HIRANO Takashi HOKKAIDO UNIVERSITY, GRADUATED SCHOOL OF AGRICULTURE, ASSOCIATE PROFESSOR, 大学院・農学研究科, 助教授 (20208838)
KURAMOCHI Kanta HOKKAIDO UNIVERSITY, GRADUATED SCHOOL OF AGRICULTURE, INSTRUCTOR, 大学院・農学研究科, 助手 (00225252)
URANO Shin-ichi HOKKAIDO UNIVERSITY, GRADUATED SCHOOL OF AGRICULTURE, PROFESSOR, 大学院・農学研究科, 教授 (40096780)
UEMURA Shigeru HOKKAIDO UNIVERSITY, FIELD SCIENCE CENTER FOR NORTHERN BIOSPHERE, ASSOCIATE PROFESSOR, 北方生物圏フィールド科学センター, 助教授 (80250497)
In order to clarify the reasons of regional differences in shape and size of Sphagnum hummocks throughout Hokkaido, we examined the growth of 3 Sphagnum species growing on hummocks in 4 mires, with controlling the conditions of snow pressure and shading by other plants. Fuhrengawa has cylindrical and extremely raised type, Sarobetsu and Utasai have flat and low type. Utonai has conical and middle height type, The annual growth was larger in Sarobetu and Utasai. Remarkable suppression of the growth of S. papillosum at Sarobetu was observed in June, where hummock surface was desiccated owing to the highest evapotranspiration and a lack of rainwater. Removal of shading suppressed the growth of Sphagnum in the all mires, probably due to the enhanced evapotranspiration losses from hummock surface. Removal of snow pressure caused the decrease in the growth of next summer at Sarobetu and Utasai in deep snow region, because hummock surface were kept higher enough from underlying water table to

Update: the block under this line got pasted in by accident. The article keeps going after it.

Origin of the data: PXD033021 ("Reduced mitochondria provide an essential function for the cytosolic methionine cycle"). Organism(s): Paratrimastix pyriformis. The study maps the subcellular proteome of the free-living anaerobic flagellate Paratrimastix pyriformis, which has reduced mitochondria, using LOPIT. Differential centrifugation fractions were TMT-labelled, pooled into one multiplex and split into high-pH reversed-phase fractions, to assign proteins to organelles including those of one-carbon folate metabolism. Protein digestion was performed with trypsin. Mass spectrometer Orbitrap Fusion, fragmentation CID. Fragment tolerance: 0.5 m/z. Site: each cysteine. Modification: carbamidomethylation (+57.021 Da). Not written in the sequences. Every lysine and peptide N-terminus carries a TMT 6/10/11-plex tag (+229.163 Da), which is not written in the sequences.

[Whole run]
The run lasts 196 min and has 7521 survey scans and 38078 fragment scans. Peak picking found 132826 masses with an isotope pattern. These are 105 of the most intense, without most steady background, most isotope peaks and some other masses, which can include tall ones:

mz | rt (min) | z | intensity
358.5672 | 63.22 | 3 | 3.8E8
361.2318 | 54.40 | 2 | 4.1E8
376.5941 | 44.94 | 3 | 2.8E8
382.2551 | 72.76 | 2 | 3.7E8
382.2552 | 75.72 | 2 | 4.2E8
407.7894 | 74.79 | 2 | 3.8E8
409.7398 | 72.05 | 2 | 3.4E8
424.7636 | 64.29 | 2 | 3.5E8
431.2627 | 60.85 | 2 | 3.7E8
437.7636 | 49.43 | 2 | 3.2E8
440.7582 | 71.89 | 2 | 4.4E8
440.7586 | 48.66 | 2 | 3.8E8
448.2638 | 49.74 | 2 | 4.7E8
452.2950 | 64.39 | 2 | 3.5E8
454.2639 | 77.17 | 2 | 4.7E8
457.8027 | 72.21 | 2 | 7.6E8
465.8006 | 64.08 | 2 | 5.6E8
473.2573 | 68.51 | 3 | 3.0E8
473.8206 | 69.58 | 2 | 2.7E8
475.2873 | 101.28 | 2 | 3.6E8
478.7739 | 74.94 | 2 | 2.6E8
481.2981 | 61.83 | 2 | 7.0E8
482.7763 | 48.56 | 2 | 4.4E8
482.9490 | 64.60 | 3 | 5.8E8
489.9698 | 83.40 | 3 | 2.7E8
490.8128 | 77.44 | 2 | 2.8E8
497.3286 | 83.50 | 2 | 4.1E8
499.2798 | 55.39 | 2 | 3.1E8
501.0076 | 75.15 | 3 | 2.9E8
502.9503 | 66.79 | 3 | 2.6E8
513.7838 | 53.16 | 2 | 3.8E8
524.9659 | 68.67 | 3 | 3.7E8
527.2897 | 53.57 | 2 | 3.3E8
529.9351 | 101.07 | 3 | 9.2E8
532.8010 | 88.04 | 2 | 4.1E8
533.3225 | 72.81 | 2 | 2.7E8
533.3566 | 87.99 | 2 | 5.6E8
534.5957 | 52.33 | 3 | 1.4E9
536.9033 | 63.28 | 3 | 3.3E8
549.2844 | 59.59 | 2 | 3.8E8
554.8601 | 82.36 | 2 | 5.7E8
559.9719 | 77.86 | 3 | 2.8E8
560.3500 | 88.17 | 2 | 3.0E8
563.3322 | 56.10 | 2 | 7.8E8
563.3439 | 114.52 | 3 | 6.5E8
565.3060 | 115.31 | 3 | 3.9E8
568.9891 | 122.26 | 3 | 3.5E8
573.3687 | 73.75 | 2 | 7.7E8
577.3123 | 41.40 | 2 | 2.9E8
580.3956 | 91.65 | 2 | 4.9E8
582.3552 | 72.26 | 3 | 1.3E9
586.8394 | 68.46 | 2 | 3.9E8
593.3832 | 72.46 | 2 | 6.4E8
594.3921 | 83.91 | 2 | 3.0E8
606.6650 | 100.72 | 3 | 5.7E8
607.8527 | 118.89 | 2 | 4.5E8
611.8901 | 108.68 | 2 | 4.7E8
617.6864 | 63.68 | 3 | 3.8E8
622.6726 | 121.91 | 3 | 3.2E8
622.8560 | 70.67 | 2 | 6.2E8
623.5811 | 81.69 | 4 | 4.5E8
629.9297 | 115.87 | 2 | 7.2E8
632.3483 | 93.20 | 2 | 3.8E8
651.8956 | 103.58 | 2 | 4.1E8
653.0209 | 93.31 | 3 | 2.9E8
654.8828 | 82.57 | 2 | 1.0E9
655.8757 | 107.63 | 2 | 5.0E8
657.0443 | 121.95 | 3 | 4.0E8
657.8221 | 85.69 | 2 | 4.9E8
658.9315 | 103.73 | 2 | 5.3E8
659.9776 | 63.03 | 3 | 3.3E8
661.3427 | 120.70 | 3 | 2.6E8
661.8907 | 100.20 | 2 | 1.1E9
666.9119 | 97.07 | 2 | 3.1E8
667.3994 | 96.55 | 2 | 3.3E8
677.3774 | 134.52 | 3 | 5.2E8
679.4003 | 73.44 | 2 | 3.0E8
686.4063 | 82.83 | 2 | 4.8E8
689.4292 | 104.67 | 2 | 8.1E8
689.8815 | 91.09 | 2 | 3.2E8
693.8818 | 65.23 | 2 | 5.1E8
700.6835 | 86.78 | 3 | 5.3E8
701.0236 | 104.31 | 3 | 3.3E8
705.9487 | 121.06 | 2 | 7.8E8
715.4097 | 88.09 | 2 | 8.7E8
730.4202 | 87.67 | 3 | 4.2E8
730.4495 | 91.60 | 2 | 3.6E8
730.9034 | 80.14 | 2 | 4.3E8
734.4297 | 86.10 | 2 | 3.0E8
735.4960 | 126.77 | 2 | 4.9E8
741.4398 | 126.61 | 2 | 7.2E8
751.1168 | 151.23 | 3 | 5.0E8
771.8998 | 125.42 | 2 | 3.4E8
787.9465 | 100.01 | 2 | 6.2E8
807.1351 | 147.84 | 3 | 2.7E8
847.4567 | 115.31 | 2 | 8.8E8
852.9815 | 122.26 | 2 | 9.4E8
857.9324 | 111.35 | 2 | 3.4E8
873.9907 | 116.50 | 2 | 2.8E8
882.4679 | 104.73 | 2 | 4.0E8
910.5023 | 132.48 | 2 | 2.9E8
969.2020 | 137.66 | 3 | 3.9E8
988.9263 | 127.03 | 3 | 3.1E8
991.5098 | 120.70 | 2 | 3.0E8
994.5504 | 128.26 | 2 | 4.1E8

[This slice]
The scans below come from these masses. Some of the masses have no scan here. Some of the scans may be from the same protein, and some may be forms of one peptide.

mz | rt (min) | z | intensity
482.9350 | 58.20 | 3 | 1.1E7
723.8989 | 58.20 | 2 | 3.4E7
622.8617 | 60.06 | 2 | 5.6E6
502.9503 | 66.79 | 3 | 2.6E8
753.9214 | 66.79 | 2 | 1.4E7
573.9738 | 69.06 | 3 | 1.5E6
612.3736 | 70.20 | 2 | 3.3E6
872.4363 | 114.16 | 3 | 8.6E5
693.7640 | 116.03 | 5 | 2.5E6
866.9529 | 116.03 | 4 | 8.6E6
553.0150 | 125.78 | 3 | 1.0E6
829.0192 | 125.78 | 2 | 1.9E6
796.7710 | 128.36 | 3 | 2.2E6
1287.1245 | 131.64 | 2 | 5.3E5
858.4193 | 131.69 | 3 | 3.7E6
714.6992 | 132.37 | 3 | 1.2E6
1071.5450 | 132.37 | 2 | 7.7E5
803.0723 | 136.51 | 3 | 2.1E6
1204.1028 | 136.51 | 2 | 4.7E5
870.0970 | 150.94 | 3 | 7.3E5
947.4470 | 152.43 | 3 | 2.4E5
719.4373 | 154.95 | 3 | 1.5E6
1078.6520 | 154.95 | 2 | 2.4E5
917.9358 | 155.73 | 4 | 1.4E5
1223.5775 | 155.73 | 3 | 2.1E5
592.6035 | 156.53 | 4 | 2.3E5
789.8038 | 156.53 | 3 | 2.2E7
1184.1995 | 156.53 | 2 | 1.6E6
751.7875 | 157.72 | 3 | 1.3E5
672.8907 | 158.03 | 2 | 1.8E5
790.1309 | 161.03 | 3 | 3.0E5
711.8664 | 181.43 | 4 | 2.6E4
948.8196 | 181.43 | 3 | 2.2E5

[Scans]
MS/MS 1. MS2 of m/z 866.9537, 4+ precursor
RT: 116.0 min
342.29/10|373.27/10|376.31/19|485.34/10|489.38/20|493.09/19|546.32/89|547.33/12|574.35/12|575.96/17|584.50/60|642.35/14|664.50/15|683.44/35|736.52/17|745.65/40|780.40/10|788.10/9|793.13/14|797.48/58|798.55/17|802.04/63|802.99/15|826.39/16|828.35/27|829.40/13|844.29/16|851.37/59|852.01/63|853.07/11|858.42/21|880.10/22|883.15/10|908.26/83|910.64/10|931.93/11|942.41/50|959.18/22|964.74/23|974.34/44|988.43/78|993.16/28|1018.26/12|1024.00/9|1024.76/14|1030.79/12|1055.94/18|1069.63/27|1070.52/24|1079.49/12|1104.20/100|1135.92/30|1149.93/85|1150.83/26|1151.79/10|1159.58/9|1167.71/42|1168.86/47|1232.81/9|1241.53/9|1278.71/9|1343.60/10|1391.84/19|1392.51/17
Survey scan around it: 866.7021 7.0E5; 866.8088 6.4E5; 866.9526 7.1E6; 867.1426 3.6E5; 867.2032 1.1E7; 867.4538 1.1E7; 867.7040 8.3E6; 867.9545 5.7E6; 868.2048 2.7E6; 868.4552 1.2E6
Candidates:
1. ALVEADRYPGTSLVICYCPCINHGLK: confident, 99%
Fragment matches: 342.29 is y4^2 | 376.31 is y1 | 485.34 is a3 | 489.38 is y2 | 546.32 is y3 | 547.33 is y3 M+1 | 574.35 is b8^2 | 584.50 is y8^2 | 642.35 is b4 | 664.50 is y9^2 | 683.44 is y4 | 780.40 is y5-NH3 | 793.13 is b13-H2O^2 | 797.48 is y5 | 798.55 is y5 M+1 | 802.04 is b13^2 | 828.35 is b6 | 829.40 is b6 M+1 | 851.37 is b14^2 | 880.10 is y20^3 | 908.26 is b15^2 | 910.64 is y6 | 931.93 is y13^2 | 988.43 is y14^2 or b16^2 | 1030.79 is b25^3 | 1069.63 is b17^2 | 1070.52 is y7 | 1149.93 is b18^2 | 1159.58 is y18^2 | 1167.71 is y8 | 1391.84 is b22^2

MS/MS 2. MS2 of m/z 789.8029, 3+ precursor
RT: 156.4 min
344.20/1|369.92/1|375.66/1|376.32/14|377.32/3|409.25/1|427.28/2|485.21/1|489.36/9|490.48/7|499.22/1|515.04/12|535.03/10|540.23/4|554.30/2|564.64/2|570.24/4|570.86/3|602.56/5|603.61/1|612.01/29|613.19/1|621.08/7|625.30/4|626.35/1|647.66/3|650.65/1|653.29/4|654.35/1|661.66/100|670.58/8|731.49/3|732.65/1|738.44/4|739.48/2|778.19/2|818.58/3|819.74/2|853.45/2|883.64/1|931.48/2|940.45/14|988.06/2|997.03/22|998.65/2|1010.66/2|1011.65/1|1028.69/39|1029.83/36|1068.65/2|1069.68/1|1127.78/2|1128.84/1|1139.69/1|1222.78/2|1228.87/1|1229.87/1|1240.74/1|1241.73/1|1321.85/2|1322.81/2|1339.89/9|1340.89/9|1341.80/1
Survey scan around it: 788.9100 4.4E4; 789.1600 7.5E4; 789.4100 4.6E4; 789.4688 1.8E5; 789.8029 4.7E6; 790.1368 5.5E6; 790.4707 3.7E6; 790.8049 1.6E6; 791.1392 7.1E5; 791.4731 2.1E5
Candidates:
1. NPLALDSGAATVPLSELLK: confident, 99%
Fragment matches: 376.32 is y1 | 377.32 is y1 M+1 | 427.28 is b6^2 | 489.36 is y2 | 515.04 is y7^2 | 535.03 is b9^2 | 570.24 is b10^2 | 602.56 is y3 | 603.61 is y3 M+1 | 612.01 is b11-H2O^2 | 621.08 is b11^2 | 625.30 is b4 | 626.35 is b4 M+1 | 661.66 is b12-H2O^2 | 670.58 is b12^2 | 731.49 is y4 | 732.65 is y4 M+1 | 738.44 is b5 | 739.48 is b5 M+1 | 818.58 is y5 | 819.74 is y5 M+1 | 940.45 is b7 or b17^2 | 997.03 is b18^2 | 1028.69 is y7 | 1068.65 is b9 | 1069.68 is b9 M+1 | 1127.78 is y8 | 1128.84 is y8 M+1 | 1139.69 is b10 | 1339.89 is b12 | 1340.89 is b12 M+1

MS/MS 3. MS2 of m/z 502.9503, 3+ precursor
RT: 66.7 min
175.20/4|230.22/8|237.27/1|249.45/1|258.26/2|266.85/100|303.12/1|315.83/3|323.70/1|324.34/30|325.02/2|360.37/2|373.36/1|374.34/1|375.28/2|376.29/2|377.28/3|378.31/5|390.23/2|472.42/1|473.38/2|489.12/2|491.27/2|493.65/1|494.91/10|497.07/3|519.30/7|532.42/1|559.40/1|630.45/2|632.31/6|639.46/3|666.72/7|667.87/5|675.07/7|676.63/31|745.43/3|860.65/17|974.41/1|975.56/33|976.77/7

suffer severe drought.
We investigated the water balance of a raised hummock of Sphagnum fuscum in Fuhrengawa mire and consider how water moves interior hummock. In fine days, a surface layer kept a constant water content by re-supplying the same amount of water lost by evapotranspiration from a lower layer, but water content in the lower layer was decreasing because of an insufficient supply of water from deeper parts. When it was raining, rainwater supplied from the hummock surface percolated rapidly through the surface layer without storage, whereas some rainwater was stored into the deeper layer. Intact peat of surface layer has fine structure resulting high water retention and absorption capacity. Therefore, when some water was lost from the surface layer by evapotranspiration, water was able to re-supplied from the deeper layer. Contrary to this, it seemed that moderately decomposed peat with macrostructural collapse in deeper layer has relatively low hydraulic conductivity, resulting in decreasing water content during fine periods and storage of rainwater during rain periods in the deeper layer. The storage mechanism of rainwater would generate an ombrotrophic condition at inner hummocks standing on minerotrophic surface water. Furthermore, the humid climatic conditions throughout a growing season such as frequent rains with short intervals and large negative values of net water loss prevent from declining water content of the deeper layer and decreasing the level of underlying water surface. Less